ExxonMobil Production Co.’s application to permit an ice road to move a drilling rig to Point Thomson has been denied by the Alaska Department of Natural Resources, which terminated the unit earlier this year — a decision which the Point Thomson working interest owners, led by Point Thomson operator ExxonMobil, are appealing.
DNR Commissioner Tom Irwin and Dick Mylius, director of DNR’s Division of Mining, Land & Water, told ExxonMobil in a Nov. 14 letter that the application “to construct an ice road to support unauthorized drilling activities in the former Point Thomson Unit area is denied. The state does not allow drilling on its lands by parties who do not have valid leasehold rights.”
In a Nov. 14 statement DNR said the Point Thomson leases expired in August, but despite that fact “ExxonMobil applied for permission to construct an ice road to transport a drilling rig onto the expired lease to drill for oil and gas.”
“It is unfortunate that ExxonMobil’s efforts to force a solution on the Department of Natural Resources over its repeated and strenuous objections may have led honest Alaskans to believe that this drilling effort might actually take place. The state does not allow any party to drill on its lands without the state’s permission,” DNR said.
DNR said ExxonMobil has challenged the state’s Point Thomson decisions in court, and “it is not in the state’s best interests to allow them to proceed until a court determines whether or not the state’s actions were proper.”
Division of Oil and Gas representatives “are actively negotiating with representatives of the companies who previously owned the leases in this area,” DNR said, adding that those negotiations “are not impeding the resolution of the lawsuits by the court.”
No immediate responseExxonMobil spokeswoman Margaret Ross told Petroleum News Nov. 15 that the company had not received notification from DNR about its application for the ice road permit and would not comment on DNR’s press release.
“ExxonMobil, on behalf of the Point Thomson Unit owners, has complied with the Point Thomson lease agreements, the Point Thomson Unit Agreement and all Alaska statutes and regulations,” she said in an e-mail.
“We have the right to conduct drilling activities under the terms of the leases which we do not believe have expired,” she said.
“The Point Thomson working interest owners are proceeding with the project and the drilling plan while we seek to resolve the dispute with the State over the Point Thomson Unit. We are hopeful that we will resolve the differences to our mutual satisfaction,” Ross said.
She said ExxonMobil “has significant activities under way” with multiple Alaska contractors and expects to have more than 200 new jobs on the project by early 2009.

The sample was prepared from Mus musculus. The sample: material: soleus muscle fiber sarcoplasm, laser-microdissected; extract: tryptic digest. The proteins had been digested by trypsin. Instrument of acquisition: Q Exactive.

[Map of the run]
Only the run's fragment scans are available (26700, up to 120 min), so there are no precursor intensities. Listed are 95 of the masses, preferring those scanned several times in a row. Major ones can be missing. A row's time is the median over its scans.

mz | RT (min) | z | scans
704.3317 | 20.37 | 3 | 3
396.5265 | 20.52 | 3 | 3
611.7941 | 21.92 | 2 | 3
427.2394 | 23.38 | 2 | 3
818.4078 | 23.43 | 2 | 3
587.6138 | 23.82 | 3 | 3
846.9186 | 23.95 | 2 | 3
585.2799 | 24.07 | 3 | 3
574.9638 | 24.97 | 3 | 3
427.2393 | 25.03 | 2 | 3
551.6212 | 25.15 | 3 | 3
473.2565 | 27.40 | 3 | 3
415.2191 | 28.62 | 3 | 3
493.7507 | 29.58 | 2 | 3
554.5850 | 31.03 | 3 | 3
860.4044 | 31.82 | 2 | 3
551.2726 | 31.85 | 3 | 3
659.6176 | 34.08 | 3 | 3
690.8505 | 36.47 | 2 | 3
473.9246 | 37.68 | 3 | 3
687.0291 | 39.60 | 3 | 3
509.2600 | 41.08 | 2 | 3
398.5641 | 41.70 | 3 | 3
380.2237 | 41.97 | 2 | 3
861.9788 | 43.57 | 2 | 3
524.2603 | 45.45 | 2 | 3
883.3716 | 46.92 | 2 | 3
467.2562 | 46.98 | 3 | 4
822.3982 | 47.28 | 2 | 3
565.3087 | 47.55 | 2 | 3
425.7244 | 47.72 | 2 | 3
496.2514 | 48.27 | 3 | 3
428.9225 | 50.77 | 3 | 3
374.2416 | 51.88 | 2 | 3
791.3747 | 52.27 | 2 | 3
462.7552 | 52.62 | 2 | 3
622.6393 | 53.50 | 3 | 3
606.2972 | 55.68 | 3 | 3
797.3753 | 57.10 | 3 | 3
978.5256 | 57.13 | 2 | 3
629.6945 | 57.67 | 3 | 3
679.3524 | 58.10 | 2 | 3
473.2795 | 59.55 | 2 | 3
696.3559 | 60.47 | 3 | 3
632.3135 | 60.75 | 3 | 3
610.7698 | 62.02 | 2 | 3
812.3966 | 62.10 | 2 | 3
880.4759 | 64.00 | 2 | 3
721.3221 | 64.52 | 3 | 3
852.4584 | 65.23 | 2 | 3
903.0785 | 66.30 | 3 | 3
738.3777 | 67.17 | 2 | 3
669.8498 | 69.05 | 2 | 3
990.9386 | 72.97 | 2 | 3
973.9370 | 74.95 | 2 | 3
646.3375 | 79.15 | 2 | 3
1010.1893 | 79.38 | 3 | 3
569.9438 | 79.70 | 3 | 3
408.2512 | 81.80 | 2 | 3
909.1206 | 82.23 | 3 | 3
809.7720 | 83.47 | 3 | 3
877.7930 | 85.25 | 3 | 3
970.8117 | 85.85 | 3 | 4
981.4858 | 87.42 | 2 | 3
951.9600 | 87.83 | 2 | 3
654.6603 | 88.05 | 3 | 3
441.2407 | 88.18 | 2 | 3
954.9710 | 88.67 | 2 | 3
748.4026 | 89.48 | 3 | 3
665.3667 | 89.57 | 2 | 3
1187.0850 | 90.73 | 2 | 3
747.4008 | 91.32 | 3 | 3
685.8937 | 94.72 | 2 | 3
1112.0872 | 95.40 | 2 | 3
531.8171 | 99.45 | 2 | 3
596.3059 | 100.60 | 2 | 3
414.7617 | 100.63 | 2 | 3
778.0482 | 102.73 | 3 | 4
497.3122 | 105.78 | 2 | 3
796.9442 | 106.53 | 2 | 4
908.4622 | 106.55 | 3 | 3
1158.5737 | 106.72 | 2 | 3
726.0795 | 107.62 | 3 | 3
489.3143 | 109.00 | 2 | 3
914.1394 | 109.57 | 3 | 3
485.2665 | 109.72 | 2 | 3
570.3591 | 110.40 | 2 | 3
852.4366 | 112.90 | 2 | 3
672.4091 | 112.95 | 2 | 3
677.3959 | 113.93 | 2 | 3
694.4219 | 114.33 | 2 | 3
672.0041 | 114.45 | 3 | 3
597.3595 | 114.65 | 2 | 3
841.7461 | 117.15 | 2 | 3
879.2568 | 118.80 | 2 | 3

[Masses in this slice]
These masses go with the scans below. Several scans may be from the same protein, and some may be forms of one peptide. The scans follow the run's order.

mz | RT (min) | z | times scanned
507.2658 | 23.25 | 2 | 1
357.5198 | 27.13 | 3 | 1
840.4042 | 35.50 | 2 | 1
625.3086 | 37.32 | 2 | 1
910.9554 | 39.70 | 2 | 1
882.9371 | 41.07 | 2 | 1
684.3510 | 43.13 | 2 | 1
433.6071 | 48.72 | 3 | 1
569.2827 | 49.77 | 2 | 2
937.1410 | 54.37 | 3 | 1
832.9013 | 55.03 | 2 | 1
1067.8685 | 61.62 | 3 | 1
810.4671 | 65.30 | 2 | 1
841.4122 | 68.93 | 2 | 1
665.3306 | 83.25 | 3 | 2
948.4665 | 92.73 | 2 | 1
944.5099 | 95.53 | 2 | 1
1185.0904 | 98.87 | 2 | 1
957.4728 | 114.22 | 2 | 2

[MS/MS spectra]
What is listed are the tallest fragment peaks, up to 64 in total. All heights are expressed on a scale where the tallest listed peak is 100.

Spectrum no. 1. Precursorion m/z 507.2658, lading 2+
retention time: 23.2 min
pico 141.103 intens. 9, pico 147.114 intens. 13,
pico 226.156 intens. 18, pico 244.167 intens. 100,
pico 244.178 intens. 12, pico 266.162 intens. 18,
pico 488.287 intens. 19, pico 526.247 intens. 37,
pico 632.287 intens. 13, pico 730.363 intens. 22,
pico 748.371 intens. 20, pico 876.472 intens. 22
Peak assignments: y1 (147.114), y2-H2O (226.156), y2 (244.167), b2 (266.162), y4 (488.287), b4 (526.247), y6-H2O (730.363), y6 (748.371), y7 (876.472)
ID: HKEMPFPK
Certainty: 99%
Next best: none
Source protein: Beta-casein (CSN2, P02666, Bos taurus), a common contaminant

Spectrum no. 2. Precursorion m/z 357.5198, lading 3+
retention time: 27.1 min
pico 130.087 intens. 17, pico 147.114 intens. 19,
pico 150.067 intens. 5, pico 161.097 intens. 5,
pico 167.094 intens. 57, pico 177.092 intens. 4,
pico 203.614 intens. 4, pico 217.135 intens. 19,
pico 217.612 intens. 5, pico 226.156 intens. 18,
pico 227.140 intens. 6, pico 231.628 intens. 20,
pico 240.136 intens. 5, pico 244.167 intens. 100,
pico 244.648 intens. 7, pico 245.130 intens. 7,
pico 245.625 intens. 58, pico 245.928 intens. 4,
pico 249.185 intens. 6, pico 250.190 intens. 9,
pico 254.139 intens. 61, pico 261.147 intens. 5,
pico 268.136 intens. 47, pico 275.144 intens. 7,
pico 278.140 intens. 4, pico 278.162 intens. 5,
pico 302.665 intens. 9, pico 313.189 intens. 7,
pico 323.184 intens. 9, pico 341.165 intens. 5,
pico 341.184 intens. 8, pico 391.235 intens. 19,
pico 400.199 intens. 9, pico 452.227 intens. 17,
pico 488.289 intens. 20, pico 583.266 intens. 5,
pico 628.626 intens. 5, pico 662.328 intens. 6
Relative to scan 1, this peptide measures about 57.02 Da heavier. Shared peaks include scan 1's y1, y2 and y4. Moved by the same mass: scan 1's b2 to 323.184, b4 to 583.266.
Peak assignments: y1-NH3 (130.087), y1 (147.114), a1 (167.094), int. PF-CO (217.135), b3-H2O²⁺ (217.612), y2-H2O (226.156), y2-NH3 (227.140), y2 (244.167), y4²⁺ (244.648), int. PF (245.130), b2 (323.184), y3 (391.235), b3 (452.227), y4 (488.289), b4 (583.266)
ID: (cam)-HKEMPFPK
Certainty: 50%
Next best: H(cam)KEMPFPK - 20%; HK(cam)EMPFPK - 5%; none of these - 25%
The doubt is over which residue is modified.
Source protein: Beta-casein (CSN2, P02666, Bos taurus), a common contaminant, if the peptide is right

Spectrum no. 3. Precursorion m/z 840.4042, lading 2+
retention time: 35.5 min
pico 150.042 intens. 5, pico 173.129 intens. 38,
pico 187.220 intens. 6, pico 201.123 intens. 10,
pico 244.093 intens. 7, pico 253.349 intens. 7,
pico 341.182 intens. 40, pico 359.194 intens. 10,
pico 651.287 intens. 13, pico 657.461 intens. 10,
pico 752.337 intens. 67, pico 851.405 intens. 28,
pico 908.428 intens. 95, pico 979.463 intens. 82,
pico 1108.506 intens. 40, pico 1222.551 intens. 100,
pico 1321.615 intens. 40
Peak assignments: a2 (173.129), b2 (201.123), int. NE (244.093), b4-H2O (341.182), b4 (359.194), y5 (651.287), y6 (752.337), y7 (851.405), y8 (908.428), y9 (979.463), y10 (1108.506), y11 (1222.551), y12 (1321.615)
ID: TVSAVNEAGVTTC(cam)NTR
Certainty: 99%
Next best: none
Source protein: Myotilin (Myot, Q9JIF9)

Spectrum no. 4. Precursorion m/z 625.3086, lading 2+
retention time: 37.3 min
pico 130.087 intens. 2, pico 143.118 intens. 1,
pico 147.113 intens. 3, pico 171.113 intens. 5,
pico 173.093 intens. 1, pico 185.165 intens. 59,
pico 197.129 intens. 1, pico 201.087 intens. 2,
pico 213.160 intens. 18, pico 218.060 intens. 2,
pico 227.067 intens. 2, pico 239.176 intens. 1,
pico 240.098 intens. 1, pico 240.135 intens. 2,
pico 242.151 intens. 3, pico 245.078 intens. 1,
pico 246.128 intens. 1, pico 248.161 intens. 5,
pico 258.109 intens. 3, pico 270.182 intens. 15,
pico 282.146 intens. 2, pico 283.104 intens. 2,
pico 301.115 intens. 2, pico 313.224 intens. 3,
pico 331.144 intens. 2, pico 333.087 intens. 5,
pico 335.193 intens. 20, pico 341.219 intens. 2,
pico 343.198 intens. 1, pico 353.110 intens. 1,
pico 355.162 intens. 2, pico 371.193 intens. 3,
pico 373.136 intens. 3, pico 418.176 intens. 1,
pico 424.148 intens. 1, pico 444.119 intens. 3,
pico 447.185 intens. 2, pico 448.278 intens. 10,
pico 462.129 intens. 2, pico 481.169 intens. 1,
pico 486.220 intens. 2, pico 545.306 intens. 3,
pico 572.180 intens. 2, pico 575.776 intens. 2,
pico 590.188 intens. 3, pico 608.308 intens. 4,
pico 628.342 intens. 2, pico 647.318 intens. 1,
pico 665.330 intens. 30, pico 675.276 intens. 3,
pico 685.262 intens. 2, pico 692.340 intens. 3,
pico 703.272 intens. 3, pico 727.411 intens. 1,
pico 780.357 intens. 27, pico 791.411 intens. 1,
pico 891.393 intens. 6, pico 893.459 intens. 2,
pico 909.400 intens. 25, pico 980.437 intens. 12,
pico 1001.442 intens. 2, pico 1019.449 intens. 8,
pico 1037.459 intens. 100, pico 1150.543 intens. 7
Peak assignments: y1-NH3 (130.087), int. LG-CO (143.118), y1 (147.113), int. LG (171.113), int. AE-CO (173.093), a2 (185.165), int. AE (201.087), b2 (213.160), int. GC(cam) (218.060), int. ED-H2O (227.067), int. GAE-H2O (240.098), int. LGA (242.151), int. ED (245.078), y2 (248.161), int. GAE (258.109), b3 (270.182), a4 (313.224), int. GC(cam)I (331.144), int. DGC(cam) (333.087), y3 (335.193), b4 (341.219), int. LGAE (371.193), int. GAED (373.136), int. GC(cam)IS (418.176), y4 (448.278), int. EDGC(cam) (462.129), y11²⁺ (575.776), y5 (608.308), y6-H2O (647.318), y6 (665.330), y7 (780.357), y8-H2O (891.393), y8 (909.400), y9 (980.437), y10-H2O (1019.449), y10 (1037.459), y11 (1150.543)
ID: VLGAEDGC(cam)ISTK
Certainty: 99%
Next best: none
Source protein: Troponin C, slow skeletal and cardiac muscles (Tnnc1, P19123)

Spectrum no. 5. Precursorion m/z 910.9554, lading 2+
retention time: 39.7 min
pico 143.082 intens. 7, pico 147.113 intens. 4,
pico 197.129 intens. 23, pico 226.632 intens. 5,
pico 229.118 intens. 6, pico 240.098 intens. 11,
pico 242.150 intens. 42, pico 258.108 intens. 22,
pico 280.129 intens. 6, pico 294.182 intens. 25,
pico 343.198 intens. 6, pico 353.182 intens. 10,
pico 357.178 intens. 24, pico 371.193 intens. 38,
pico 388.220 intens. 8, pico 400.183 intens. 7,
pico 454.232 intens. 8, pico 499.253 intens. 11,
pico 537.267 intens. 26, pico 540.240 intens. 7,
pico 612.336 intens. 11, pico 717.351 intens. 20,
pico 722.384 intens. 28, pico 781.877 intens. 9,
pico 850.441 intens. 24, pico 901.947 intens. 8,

Issue of which permitsKevin Banks, acting director of DNR’s Division of Oil and Gas, told Petroleum News Nov. 14 that ExxonMobil applied for a number of permits.
Banks said there are some permits the company could get if the permit “isn’t dependent on a leasehold interest and a plan of operations to drill.” He said seismic permits are an example. DNR issues “permits for seismic all the time, on land not leased to anyone.” Banks said if the ice road were planned, for example, to meet Alaska Oil and Gas Conservation Commission requirements to rehabilitate a drilling site, then ExxonMobil could build the ice road.
But this application was specifically for drilling, so since the company does not have an approved drilling plan of operations, the permit application was denied, he said.
“State oil and gas leases and state law require the state’s permission for all operations on state land,” Irwin and Mylius said. The state rejected ExxonMobil’s proposed 23rd plan of development in April and in August rejected a plan the company proposed “to perform essentially the same drilling program” described in the 23rd plan of development. The 23rd plan was rejected by the commissioner; the plan of operations was rejected by Banks and an appeal of that decision is before the commissioner.
Exxon says it holds leasesExxonMobil has been moving ahead with plans to drill at Point Thomson while the legal status of the unit and the leases are at issue in Alaska Superior Court and in administrative appeals.
On June 18 ExxonMobil held a meeting with DNR officials prior to applying for permits. Nan Thompson, Division of Oil and Gas petroleum manager, told Petroleum News at the time that DNR would evaluate the permit applications and might issue some permits — depending on what activities were being permitted, what leases were involved and the status of ongoing litigation.
But DNR made clear in a statement at the meeting that if the department issued any of the requested permits, “the applicant should understand that the legal status of the leases continues to be litigated. Any expenditures made by the applicant or others with respect to obtaining permits and/or conducting permitted operations will not be recoverable from DNR, nor may the consideration and/or issuance of permits be considered a waiver of DNR’s rights in any manner.”
Irwin terminated the unit in April and confirmed that decision June 11 after the Point Thomson working interest owners appealed for reconsideration.
ExxonMobil said in June after Irwin denied the appeal for consideration that it would “pursue all alternatives to protect our rights to develop these resources.”
The company also said it believed Irwin “has no legal basis to terminate the unit” and said then that it had “already hired Alaskans, secured a rig and ordered long-lead materials for this purpose.”